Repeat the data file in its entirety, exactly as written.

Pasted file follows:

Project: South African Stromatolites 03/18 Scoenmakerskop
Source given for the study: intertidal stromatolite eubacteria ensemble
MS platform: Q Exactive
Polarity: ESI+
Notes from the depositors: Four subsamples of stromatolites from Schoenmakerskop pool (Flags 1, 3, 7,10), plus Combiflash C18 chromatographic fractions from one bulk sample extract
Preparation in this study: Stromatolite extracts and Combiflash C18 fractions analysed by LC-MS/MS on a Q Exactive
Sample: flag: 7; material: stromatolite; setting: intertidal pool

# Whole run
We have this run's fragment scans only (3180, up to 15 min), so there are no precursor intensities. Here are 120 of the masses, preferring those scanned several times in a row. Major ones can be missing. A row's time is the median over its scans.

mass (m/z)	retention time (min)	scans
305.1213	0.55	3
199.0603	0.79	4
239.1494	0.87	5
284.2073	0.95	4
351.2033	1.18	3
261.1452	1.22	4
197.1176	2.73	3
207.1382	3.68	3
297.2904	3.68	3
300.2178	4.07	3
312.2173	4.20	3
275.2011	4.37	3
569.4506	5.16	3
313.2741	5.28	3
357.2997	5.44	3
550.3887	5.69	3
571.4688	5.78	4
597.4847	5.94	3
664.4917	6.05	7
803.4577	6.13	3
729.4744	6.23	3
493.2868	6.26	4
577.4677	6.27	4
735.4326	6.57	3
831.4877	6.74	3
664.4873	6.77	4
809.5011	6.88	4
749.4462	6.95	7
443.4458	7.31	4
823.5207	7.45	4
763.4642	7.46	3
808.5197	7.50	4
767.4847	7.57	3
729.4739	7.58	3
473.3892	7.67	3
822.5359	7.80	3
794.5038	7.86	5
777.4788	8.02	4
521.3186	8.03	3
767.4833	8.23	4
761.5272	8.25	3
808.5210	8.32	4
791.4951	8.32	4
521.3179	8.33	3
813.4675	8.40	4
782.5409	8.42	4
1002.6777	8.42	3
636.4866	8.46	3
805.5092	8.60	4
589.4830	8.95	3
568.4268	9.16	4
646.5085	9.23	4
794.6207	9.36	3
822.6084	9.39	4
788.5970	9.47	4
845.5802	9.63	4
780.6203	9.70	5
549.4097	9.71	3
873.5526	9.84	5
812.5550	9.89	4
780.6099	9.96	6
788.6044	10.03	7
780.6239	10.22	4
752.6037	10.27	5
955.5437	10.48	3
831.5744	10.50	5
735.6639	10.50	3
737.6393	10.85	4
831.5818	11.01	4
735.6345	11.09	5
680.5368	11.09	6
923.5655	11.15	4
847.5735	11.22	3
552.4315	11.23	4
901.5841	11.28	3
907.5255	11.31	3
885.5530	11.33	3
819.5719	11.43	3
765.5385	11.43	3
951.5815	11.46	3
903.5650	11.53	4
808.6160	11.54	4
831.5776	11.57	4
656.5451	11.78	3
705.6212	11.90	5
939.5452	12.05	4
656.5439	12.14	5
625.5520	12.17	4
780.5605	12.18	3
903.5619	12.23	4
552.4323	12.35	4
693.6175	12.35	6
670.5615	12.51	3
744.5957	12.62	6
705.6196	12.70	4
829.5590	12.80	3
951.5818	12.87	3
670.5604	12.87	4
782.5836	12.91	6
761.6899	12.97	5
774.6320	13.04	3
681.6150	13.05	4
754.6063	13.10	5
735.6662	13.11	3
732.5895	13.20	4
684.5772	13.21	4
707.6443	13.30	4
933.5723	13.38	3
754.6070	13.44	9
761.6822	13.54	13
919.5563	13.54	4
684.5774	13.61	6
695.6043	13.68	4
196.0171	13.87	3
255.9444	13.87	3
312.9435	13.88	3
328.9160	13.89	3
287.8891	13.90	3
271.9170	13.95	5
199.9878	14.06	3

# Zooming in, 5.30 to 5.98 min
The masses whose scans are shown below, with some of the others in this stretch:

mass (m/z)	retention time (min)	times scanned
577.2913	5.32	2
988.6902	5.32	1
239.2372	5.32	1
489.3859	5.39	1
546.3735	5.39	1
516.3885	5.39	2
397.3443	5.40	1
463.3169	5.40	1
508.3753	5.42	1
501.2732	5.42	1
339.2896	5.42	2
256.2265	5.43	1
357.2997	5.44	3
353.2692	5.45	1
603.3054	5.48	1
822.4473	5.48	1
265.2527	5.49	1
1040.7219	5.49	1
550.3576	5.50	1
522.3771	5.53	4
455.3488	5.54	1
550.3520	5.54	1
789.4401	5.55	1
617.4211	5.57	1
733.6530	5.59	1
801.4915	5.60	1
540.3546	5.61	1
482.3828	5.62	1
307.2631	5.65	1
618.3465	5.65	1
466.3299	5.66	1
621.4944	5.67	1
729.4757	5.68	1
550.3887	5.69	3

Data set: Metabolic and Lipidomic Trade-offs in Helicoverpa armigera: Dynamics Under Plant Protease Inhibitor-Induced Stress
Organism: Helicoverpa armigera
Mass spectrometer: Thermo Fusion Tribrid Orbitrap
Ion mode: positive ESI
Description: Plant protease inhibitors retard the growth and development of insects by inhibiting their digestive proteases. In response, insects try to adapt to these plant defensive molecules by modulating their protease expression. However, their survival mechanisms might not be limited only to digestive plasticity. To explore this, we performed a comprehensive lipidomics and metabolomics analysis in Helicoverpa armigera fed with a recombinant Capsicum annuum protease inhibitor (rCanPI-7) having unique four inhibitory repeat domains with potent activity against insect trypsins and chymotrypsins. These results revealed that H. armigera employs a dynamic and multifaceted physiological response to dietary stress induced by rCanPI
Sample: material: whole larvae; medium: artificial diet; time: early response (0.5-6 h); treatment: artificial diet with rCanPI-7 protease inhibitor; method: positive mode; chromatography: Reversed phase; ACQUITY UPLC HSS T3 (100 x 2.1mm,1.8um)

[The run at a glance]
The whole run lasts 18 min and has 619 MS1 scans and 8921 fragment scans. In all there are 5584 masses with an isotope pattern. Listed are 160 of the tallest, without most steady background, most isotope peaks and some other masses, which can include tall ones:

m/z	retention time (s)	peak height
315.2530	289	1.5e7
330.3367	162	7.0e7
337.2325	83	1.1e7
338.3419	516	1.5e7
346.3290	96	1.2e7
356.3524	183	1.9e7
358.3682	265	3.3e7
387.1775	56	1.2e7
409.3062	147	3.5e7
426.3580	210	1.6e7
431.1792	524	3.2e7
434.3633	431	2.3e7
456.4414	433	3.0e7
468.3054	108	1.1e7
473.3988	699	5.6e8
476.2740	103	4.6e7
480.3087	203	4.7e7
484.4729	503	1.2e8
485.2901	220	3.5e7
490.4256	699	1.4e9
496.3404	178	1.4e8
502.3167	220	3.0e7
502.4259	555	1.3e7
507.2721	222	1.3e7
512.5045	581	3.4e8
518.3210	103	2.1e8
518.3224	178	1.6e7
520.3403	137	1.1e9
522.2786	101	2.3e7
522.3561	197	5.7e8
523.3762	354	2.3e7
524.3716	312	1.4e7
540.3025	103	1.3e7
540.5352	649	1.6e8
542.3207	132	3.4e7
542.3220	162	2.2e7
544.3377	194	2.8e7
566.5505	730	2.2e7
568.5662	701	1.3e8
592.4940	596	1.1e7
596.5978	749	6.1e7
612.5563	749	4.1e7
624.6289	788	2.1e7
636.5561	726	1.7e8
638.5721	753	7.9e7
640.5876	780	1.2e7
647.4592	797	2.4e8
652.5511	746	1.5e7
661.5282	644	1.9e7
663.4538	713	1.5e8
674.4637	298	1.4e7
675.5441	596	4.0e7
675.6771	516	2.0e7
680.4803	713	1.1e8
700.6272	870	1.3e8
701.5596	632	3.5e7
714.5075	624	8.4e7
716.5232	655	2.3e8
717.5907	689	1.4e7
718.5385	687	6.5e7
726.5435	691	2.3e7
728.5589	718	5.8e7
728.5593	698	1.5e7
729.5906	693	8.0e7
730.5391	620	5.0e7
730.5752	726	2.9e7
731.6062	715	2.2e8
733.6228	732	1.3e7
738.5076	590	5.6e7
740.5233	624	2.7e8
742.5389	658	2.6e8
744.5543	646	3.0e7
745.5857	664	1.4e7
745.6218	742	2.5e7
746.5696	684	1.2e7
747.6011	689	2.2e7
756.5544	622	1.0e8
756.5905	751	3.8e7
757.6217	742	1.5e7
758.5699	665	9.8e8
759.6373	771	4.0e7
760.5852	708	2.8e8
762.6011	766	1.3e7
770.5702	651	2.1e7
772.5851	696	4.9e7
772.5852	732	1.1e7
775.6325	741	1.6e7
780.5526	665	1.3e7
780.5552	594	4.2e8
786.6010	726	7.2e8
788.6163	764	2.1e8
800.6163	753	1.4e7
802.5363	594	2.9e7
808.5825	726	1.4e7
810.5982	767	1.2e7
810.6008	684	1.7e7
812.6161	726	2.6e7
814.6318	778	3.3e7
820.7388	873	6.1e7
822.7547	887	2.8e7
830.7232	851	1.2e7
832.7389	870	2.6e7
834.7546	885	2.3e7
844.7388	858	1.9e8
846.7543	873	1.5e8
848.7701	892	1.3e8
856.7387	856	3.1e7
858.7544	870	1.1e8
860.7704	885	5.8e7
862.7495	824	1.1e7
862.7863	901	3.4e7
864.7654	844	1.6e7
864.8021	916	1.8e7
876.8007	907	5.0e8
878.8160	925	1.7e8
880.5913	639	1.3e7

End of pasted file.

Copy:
Project: South African Stromatolites 03/18 Scoenmakerskop
Source given for the study: intertidal stromatolite eubacteria ensemble
MS platform: Q Exactive
Polarity: ESI+
Notes from the depositors: Four subsamples of stromatolites from Schoenmakerskop pool (Flags 1, 3, 7,10), plus Combiflash C18 chromatographic fractions from one bulk sample extract
Preparation in this study: Stromatolite extracts and Combiflash C18 fractions analysed by LC-MS/MS on a Q Exactive
Sample: flag: 7; material: stromatolite; setting: intertidal pool

# Whole run
We have this run's fragment scans only (3180, up to 15 min), so there are no precursor intensities. Here are 120 of the masses, preferring those scanned several times in a row. Major ones can be missing. A row's time is the median over its scans.

mass (m/z)	retention time (min)	scans
305.1213	0.55	3
199.0603	0.79	4
239.1494	0.87	5
284.2073	0.95	4
351.2033	1.18	3
261.1452	1.22	4
197.1176	2.73	3
207.1382	3.68	3
297.2904	3.68	3
300.2178	4.07	3
312.2173	4.20	3
275.2011	4.37	3
569.4506	5.16	3
313.2741	5.28	3
357.2997	5.44	3
550.3887	5.69	3
571.4688	5.78	4
597.4847	5.94	3
664.4917	6.05	7
803.4577	6.13	3
729.4744	6.23	3
493.2868	6.26	4
577.4677	6.27	4
735.4326	6.57	3
831.4877	6.74	3
664.4873	6.77	4
809.5011	6.88	4
749.4462	6.95	7
443.4458	7.31	4
823.5207	7.45	4
763.4642	7.46	3
808.5197	7.50	4
767.4847	7.57	3
729.4739	7.58	3
473.3892	7.67	3
822.5359	7.80	3
794.5038	7.86	5
777.4788	8.02	4
521.3186	8.03	3
767.4833	8.23	4
761.5272	8.25	3
808.5210	8.32	4
791.4951	8.32	4
521.3179	8.33	3
813.4675	8.40	4
782.5409	8.42	4
1002.6777	8.42	3
636.4866	8.46	3
805.5092	8.60	4
589.4830	8.95	3
568.4268	9.16	4
646.5085	9.23	4
794.6207	9.36	3
822.6084	9.39	4
788.5970	9.47	4
845.5802	9.63	4
780.6203	9.70	5
549.4097	9.71	3
873.5526	9.84	5
812.5550	9.89	4
780.6099	9.96	6
788.6044	10.03	7
780.6239	10.22	4
752.6037	10.27	5
955.5437	10.48	3
831.5744	10.50	5
735.6639	10.50	3
737.6393	10.85	4
831.5818	11.01	4
735.6345	11.09	5
680.5368	11.09	6
923.5655	11.15	4
847.5735	11.22	3
552.4315	11.23	4
901.5841	11.28	3
907.5255	11.31	3
885.5530	11.33	3
819.5719	11.43	3
765.5385	11.43	3
951.5815	11.46	3
903.5650	11.53	4
808.6160	11.54	4
831.5776	11.57	4
656.5451	11.78	3
705.6212	11.90	5
939.5452	12.05	4
656.5439	12.14	5
625.5520	12.17	4
780.5605	12.18	3
903.5619	12.23	4
552.4323	12.35	4
693.6175	12.35	6
670.5615	12.51	3
744.5957	12.62	6
705.6196	12.70	4
829.5590	12.80	3
951.5818	12.87	3
670.5604	12.87	4
782.5836	12.91	6
761.6899	12.97	5
774.6320	13.04	3
681.6150	13.05	4
754.6063	13.10	5
735.6662	13.11	3
732.5895	13.20	4
684.5772	13.21	4
707.6443	13.30	4
933.5723	13.38	3
754.6070	13.44	9
761.6822	13.54	13
919.5563	13.54	4
684.5774	13.61	6
695.6043	13.68	4
196.0171	13.87	3
255.9444	13.87	3
312.9435	13.88	3
328.9160	13.89	3
287.8891	13.90	3
271.9170	13.95	5
199.9878	14.06	3

# Zooming in, 5.30 to 5.98 min
The masses whose scans are shown below, with some of the others in this stretch:

mass (m/z)	retention time (min)	times scanned
577.2913	5.32	2
988.6902	5.32	1
239.2372	5.32	1
489.3859	5.39	1
546.3735	5.39	1
516.3885	5.39	2
397.3443	5.40	1
463.3169	5.40	1
508.3753	5.42	1
501.2732	5.42	1
339.2896	5.42	2
256.2265	5.43	1
357.2997	5.44	3
353.2692	5.45	1
603.3054	5.48	1
822.4473	5.48	1
265.2527	5.49	1
1040.7219	5.49	1
550.3576	5.50	1
522.3771	5.53	4
455.3488	5.54	1
550.3520	5.54	1
789.4401	5.55	1
617.4211	5.57	1
733.6530	5.59	1
801.4915	5.60	1
540.3546	5.61	1
482.3828	5.62	1
307.2631	5.65	1
618.3465	5.65	1
466.3299	5.66	1
621.4944	5.67	1
729.4757	5.68	1
550.3887	5.69	3

Data set: Metabolic and Lipidomic Trade-offs in Helicoverpa armigera: Dynamics Under Plant Protease Inhibitor-Induced Stress
Organism: Helicoverpa armigera
Mass spectrometer: Thermo Fusion Tribrid Orbitrap
Ion mode: positive ESI
Description: Plant protease inhibitors retard the growth and development of insects by inhibiting their digestive proteases. In response, insects try to adapt to these plant defensive molecules by modulating their protease expression. However, their survival mechanisms might not be limited only to digestive plasticity. To explore this, we performed a comprehensive lipidomics and metabolomics analysis in Helicoverpa armigera fed with a recombinant Capsicum annuum protease inhibitor (rCanPI-7) having unique four inhibitory repeat domains with potent activity against insect trypsins and chymotrypsins. These results revealed that H. armigera employs a dynamic and multifaceted physiological response to dietary stress induced by rCanPI
Sample: material: whole larvae; medium: artificial diet; time: early response (0.5-6 h); treatment: artificial diet with rCanPI-7 protease inhibitor; method: positive mode; chromatography: Reversed phase; ACQUITY UPLC HSS T3 (100 x 2.1mm,1.8um)

[The run at a glance]
The whole run lasts 18 min and has 619 MS1 scans and 8921 fragment scans. In all there are 5584 masses with an isotope pattern. Listed are 160 of the tallest, without most steady background, most isotope peaks and some other masses, which can include tall ones:

m/z	retention time (s)	peak height
315.2530	289	1.5e7
330.3367	162	7.0e7
337.2325	83	1.1e7
338.3419	516	1.5e7
346.3290	96	1.2e7
356.3524	183	1.9e7
358.3682	265	3.3e7
387.1775	56	1.2e7
409.3062	147	3.5e7
426.3580	210	1.6e7
431.1792	524	3.2e7
434.3633	431	2.3e7
456.4414	433	3.0e7
468.3054	108	1.1e7
473.3988	699	5.6e8
476.2740	103	4.6e7
480.3087	203	4.7e7
484.4729	503	1.2e8
485.2901	220	3.5e7
490.4256	699	1.4e9
496.3404	178	1.4e8
502.3167	220	3.0e7
502.4259	555	1.3e7
507.2721	222	1.3e7
512.5045	581	3.4e8
518.3210	103	2.1e8
518.3224	178	1.6e7
520.3403	137	1.1e9
522.2786	101	2.3e7
522.3561	197	5.7e8
523.3762	354	2.3e7
524.3716	312	1.4e7
540.3025	103	1.3e7
540.5352	649	1.6e8
542.3207	132	3.4e7
542.3220	162	2.2e7
544.3377	194	2.8e7
566.5505	730	2.2e7
568.5662	701	1.3e8
592.4940	596	1.1e7
596.5978	749	6.1e7
612.5563	749	4.1e7
624.6289	788	2.1e7
636.5561	726	1.7e8
638.5721	753	7.9e7
640.5876	780	1.2e7
647.4592	797	2.4e8
652.5511	746	1.5e7
661.5282	644	1.9e7
663.4538	713	1.5e8
674.4637	298	1.4e7
675.5441	596	4.0e7
675.6771	516	2.0e7
680.4803	713	1.1e8
700.6272	870	1.3e8
701.5596	632	3.5e7
714.5075	624	8.4e7
716.5232	655	2.3e8
717.5907	689	1.4e7
718.5385	687	6.5e7
726.5435	691	2.3e7
728.5589	718	5.8e7
728.5593	698	1.5e7
729.5906	693	8.0e7
730.5391	620	5.0e7
730.5752	726	2.9e7
731.6062	715	2.2e8
733.6228	732	1.3e7
738.5076	590	5.6e7
740.5233	624	2.7e8
742.5389	658	2.6e8
744.5543	646	3.0e7
745.5857	664	1.4e7
745.6218	742	2.5e7
746.5696	684	1.2e7
747.6011	689	2.2e7
756.5544	622	1.0e8
756.5905	751	3.8e7
757.6217	742	1.5e7
758.5699	665	9.8e8
759.6373	771	4.0e7
760.5852	708	2.8e8
762.6011	766	1.3e7
770.5702	651	2.1e7
772.5851	696	4.9e7
772.5852	732	1.1e7
775.6325	741	1.6e7
780.5526	665	1.3e7
780.5552	594	4.2e8
786.6010	726	7.2e8
788.6163	764	2.1e8
800.6163	753	1.4e7
802.5363	594	2.9e7
808.5825	726	1.4e7
810.5982	767	1.2e7
810.6008	684	1.7e7
812.6161	726	2.6e7
814.6318	778	3.3e7
820.7388	873	6.1e7
822.7547	887	2.8e7
830.7232	851	1.2e7
832.7389	870	2.6e7
834.7546	885	2.3e7
844.7388	858	1.9e8
846.7543	873	1.5e8
848.7701	892	1.3e8
856.7387	856	3.1e7
858.7544	870	1.1e8
860.7704	885	5.8e7
862.7495	824	1.1e7
862.7863	901	3.4e7
864.7654	844	1.6e7
864.8021	916	1.8e7
876.8007	907	5.0e8
878.8160	925	1.7e8
880.5913	639	1.3e7